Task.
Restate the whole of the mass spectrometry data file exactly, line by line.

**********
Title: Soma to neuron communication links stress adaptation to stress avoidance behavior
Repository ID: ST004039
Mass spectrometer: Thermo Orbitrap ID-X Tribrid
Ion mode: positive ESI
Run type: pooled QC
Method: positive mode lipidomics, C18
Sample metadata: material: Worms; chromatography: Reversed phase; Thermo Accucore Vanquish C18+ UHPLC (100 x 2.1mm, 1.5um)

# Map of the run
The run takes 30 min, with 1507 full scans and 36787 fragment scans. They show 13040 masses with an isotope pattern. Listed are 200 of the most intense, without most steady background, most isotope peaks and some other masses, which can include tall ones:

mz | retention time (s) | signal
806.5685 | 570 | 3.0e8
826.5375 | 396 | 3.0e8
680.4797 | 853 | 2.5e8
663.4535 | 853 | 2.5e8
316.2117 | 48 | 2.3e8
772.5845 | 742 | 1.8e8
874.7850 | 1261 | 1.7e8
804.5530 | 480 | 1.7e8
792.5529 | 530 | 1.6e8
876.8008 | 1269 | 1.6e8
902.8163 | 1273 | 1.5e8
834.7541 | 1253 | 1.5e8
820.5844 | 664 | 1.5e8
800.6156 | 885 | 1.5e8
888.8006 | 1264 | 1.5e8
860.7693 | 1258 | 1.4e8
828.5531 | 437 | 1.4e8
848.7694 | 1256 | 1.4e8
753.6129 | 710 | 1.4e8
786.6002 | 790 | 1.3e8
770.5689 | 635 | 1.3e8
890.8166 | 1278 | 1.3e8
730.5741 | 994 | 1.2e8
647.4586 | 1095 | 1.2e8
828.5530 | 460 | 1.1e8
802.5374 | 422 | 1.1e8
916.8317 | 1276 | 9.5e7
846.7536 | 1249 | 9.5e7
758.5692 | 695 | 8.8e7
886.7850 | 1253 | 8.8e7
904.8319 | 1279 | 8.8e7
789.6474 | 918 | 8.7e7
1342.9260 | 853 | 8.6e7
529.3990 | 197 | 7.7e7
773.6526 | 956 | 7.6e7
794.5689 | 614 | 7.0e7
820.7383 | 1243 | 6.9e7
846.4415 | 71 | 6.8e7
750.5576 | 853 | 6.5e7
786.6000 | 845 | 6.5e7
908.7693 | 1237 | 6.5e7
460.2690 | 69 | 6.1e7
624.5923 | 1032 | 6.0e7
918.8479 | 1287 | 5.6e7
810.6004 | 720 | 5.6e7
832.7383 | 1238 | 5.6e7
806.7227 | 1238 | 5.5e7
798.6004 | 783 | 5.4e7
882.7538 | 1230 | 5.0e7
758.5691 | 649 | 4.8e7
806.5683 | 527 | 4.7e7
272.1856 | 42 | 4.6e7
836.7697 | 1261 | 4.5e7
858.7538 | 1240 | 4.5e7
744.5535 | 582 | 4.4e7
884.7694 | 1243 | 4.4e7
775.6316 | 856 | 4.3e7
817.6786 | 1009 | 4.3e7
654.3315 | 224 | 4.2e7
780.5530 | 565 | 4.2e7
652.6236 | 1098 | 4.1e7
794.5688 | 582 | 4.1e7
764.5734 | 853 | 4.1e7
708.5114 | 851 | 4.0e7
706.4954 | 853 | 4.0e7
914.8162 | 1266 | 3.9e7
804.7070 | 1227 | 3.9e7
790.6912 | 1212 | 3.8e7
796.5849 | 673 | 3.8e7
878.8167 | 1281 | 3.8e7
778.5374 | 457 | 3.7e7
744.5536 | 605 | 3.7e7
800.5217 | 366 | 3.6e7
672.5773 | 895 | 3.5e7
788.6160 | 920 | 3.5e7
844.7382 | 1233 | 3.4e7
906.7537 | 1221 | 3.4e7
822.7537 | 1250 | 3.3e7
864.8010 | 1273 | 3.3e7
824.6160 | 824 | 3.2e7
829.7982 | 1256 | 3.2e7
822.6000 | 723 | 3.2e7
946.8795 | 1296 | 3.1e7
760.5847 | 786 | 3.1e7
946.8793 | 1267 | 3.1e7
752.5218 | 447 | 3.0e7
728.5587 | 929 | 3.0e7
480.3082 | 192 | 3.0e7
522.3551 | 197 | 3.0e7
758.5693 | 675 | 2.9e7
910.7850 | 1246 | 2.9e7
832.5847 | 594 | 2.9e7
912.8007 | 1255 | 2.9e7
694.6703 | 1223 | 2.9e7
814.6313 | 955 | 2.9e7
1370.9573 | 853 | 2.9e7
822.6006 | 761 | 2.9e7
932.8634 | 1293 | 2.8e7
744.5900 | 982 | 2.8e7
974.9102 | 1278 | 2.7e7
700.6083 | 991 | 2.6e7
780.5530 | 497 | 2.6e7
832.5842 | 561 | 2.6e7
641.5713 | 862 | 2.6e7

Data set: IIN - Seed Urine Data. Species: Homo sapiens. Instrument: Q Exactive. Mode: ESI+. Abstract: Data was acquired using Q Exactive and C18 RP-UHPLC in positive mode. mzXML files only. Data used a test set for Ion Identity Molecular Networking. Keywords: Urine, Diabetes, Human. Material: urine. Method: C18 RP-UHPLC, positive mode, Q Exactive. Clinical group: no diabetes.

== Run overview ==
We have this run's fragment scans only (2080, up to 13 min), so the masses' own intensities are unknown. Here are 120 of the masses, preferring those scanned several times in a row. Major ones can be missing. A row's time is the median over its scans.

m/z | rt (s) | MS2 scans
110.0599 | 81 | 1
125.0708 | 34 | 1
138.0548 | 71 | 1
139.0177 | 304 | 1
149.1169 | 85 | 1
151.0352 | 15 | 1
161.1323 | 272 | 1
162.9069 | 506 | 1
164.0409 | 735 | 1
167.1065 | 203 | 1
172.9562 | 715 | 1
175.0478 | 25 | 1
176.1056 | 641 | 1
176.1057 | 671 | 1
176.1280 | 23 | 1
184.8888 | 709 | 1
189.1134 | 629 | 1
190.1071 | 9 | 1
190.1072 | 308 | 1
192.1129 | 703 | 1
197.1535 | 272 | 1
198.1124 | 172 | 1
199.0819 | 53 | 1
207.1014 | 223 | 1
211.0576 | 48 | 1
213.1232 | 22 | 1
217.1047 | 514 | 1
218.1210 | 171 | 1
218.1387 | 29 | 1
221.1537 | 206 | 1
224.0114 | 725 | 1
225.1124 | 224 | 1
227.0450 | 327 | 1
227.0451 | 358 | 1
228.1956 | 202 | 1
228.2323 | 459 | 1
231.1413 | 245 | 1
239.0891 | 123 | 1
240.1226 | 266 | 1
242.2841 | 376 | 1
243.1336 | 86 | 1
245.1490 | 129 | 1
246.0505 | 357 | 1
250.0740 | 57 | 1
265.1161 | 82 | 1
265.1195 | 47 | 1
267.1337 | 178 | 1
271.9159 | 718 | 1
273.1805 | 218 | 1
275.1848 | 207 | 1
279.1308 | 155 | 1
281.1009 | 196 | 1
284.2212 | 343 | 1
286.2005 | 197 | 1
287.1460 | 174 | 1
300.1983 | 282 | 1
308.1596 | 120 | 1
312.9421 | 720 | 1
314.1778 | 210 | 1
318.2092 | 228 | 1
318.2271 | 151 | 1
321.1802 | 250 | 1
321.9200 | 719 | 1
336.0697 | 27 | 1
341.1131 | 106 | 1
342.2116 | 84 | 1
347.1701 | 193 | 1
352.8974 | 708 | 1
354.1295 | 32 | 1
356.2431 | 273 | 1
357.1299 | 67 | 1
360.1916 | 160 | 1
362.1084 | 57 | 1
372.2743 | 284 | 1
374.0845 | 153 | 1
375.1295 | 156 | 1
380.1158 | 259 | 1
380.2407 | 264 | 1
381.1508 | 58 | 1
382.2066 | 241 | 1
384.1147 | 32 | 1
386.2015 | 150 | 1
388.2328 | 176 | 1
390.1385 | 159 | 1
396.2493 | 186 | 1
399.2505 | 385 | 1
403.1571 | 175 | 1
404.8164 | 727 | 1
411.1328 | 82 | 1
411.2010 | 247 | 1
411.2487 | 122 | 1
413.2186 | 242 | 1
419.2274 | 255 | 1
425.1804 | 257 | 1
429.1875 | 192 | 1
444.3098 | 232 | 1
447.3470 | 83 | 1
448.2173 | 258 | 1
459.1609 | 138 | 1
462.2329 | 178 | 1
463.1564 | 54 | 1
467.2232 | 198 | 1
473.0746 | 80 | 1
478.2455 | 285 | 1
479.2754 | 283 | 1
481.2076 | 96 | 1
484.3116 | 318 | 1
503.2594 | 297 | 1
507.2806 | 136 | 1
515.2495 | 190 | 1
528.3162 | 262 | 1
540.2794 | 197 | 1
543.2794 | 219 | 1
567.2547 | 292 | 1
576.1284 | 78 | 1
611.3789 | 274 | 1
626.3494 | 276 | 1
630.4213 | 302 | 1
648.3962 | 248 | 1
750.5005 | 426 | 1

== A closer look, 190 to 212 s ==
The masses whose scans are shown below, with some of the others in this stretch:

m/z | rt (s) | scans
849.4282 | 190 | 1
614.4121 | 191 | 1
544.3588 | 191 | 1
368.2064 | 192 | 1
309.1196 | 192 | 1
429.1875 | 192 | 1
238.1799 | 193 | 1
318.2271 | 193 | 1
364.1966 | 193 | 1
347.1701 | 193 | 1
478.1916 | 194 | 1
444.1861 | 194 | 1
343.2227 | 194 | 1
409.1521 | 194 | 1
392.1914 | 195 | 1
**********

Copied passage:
Title: Soma to neuron communication links stress adaptation to stress avoidance behavior
Repository ID: ST004039
Mass spectrometer: Thermo Orbitrap ID-X Tribrid
Ion mode: positive ESI
Run type: pooled QC
Method: positive mode lipidomics, C18
Sample metadata: material: Worms; chromatography: Reversed phase; Thermo Accucore Vanquish C18+ UHPLC (100 x 2.1mm, 1.5um)

# Map of the run
The run takes 30 min, with 1507 full scans and 36787 fragment scans. They show 13040 masses with an isotope pattern. Listed are 200 of the most intense, without most steady background, most isotope peaks and some other masses, which can include tall ones:

mz | retention time (s) | signal
806.5685 | 570 | 3.0e8
826.5375 | 396 | 3.0e8
680.4797 | 853 | 2.5e8
663.4535 | 853 | 2.5e8
316.2117 | 48 | 2.3e8
772.5845 | 742 | 1.8e8
874.7850 | 1261 | 1.7e8
804.5530 | 480 | 1.7e8
792.5529 | 530 | 1.6e8
876.8008 | 1269 | 1.6e8
902.8163 | 1273 | 1.5e8
834.7541 | 1253 | 1.5e8
820.5844 | 664 | 1.5e8
800.6156 | 885 | 1.5e8
888.8006 | 1264 | 1.5e8
860.7693 | 1258 | 1.4e8
828.5531 | 437 | 1.4e8
848.7694 | 1256 | 1.4e8
753.6129 | 710 | 1.4e8
786.6002 | 790 | 1.3e8
770.5689 | 635 | 1.3e8
890.8166 | 1278 | 1.3e8
730.5741 | 994 | 1.2e8
647.4586 | 1095 | 1.2e8
828.5530 | 460 | 1.1e8
802.5374 | 422 | 1.1e8
916.8317 | 1276 | 9.5e7
846.7536 | 1249 | 9.5e7
758.5692 | 695 | 8.8e7
886.7850 | 1253 | 8.8e7
904.8319 | 1279 | 8.8e7
789.6474 | 918 | 8.7e7
1342.9260 | 853 | 8.6e7
529.3990 | 197 | 7.7e7
773.6526 | 956 | 7.6e7
794.5689 | 614 | 7.0e7
820.7383 | 1243 | 6.9e7
846.4415 | 71 | 6.8e7
750.5576 | 853 | 6.5e7
786.6000 | 845 | 6.5e7
908.7693 | 1237 | 6.5e7
460.2690 | 69 | 6.1e7
624.5923 | 1032 | 6.0e7
918.8479 | 1287 | 5.6e7
810.6004 | 720 | 5.6e7
832.7383 | 1238 | 5.6e7
806.7227 | 1238 | 5.5e7
798.6004 | 783 | 5.4e7
882.7538 | 1230 | 5.0e7
758.5691 | 649 | 4.8e7
806.5683 | 527 | 4.7e7
272.1856 | 42 | 4.6e7
836.7697 | 1261 | 4.5e7
858.7538 | 1240 | 4.5e7
744.5535 | 582 | 4.4e7
884.7694 | 1243 | 4.4e7
775.6316 | 856 | 4.3e7
817.6786 | 1009 | 4.3e7
654.3315 | 224 | 4.2e7
780.5530 | 565 | 4.2e7
652.6236 | 1098 | 4.1e7
794.5688 | 582 | 4.1e7
764.5734 | 853 | 4.1e7
708.5114 | 851 | 4.0e7
706.4954 | 853 | 4.0e7
914.8162 | 1266 | 3.9e7
804.7070 | 1227 | 3.9e7
790.6912 | 1212 | 3.8e7
796.5849 | 673 | 3.8e7
878.8167 | 1281 | 3.8e7
778.5374 | 457 | 3.7e7
744.5536 | 605 | 3.7e7
800.5217 | 366 | 3.6e7
672.5773 | 895 | 3.5e7
788.6160 | 920 | 3.5e7
844.7382 | 1233 | 3.4e7
906.7537 | 1221 | 3.4e7
822.7537 | 1250 | 3.3e7
864.8010 | 1273 | 3.3e7
824.6160 | 824 | 3.2e7
829.7982 | 1256 | 3.2e7
822.6000 | 723 | 3.2e7
946.8795 | 1296 | 3.1e7
760.5847 | 786 | 3.1e7
946.8793 | 1267 | 3.1e7
752.5218 | 447 | 3.0e7
728.5587 | 929 | 3.0e7
480.3082 | 192 | 3.0e7
522.3551 | 197 | 3.0e7
758.5693 | 675 | 2.9e7
910.7850 | 1246 | 2.9e7
832.5847 | 594 | 2.9e7
912.8007 | 1255 | 2.9e7
694.6703 | 1223 | 2.9e7
814.6313 | 955 | 2.9e7
1370.9573 | 853 | 2.9e7
822.6006 | 761 | 2.9e7
932.8634 | 1293 | 2.8e7
744.5900 | 982 | 2.8e7
974.9102 | 1278 | 2.7e7
700.6083 | 991 | 2.6e7
780.5530 | 497 | 2.6e7
832.5842 | 561 | 2.6e7
641.5713 | 862 | 2.6e7

Data set: IIN - Seed Urine Data. Species: Homo sapiens. Instrument: Q Exactive. Mode: ESI+. Abstract: Data was acquired using Q Exactive and C18 RP-UHPLC in positive mode. mzXML files only. Data used a test set for Ion Identity Molecular Networking. Keywords: Urine, Diabetes, Human. Material: urine. Method: C18 RP-UHPLC, positive mode, Q Exactive. Clinical group: no diabetes.

== Run overview ==
We have this run's fragment scans only (2080, up to 13 min), so the masses' own intensities are unknown. Here are 120 of the masses, preferring those scanned several times in a row. Major ones can be missing. A row's time is the median over its scans.

m/z | rt (s) | MS2 scans
110.0599 | 81 | 1
125.0708 | 34 | 1
138.0548 | 71 | 1
139.0177 | 304 | 1
149.1169 | 85 | 1
151.0352 | 15 | 1
161.1323 | 272 | 1
162.9069 | 506 | 1
164.0409 | 735 | 1
167.1065 | 203 | 1
172.9562 | 715 | 1
175.0478 | 25 | 1
176.1056 | 641 | 1
176.1057 | 671 | 1
176.1280 | 23 | 1
184.8888 | 709 | 1
189.1134 | 629 | 1
190.1071 | 9 | 1
190.1072 | 308 | 1
192.1129 | 703 | 1
197.1535 | 272 | 1
198.1124 | 172 | 1
199.0819 | 53 | 1
207.1014 | 223 | 1
211.0576 | 48 | 1
213.1232 | 22 | 1
217.1047 | 514 | 1
218.1210 | 171 | 1
218.1387 | 29 | 1
221.1537 | 206 | 1
224.0114 | 725 | 1
225.1124 | 224 | 1
227.0450 | 327 | 1
227.0451 | 358 | 1
228.1956 | 202 | 1
228.2323 | 459 | 1
231.1413 | 245 | 1
239.0891 | 123 | 1
240.1226 | 266 | 1
242.2841 | 376 | 1
243.1336 | 86 | 1
245.1490 | 129 | 1
246.0505 | 357 | 1
250.0740 | 57 | 1
265.1161 | 82 | 1
265.1195 | 47 | 1
267.1337 | 178 | 1
271.9159 | 718 | 1
273.1805 | 218 | 1
275.1848 | 207 | 1
279.1308 | 155 | 1
281.1009 | 196 | 1
284.2212 | 343 | 1
286.2005 | 197 | 1
287.1460 | 174 | 1
300.1983 | 282 | 1
308.1596 | 120 | 1
312.9421 | 720 | 1
314.1778 | 210 | 1
318.2092 | 228 | 1
318.2271 | 151 | 1
321.1802 | 250 | 1
321.9200 | 719 | 1
336.0697 | 27 | 1
341.1131 | 106 | 1
342.2116 | 84 | 1
347.1701 | 193 | 1
352.8974 | 708 | 1
354.1295 | 32 | 1
356.2431 | 273 | 1
357.1299 | 67 | 1
360.1916 | 160 | 1
362.1084 | 57 | 1
372.2743 | 284 | 1
374.0845 | 153 | 1
375.1295 | 156 | 1
380.1158 | 259 | 1
380.2407 | 264 | 1
381.1508 | 58 | 1
382.2066 | 241 | 1
384.1147 | 32 | 1
386.2015 | 150 | 1
388.2328 | 176 | 1
390.1385 | 159 | 1
396.2493 | 186 | 1
399.2505 | 385 | 1
403.1571 | 175 | 1
404.8164 | 727 | 1
411.1328 | 82 | 1
411.2010 | 247 | 1
411.2487 | 122 | 1
413.2186 | 242 | 1
419.2274 | 255 | 1
425.1804 | 257 | 1
429.1875 | 192 | 1
444.3098 | 232 | 1
447.3470 | 83 | 1
448.2173 | 258 | 1
459.1609 | 138 | 1
462.2329 | 178 | 1
463.1564 | 54 | 1
467.2232 | 198 | 1
473.0746 | 80 | 1
478.2455 | 285 | 1
479.2754 | 283 | 1
481.2076 | 96 | 1
484.3116 | 318 | 1
503.2594 | 297 | 1
507.2806 | 136 | 1
515.2495 | 190 | 1
528.3162 | 262 | 1
540.2794 | 197 | 1
543.2794 | 219 | 1
567.2547 | 292 | 1
576.1284 | 78 | 1
611.3789 | 274 | 1
626.3494 | 276 | 1
630.4213 | 302 | 1
648.3962 | 248 | 1
750.5005 | 426 | 1

== A closer look, 190 to 212 s ==
The masses whose scans are shown below, with some of the others in this stretch:

m/z | rt (s) | scans
849.4282 | 190 | 1
614.4121 | 191 | 1
544.3588 | 191 | 1
368.2064 | 192 | 1
309.1196 | 192 | 1
429.1875 | 192 | 1
238.1799 | 193 | 1
318.2271 | 193 | 1
364.1966 | 193 | 1
347.1701 | 193 | 1
478.1916 | 194 | 1
444.1861 | 194 | 1
343.2227 | 194 | 1
409.1521 | 194 | 1
392.1914 | 195 | 1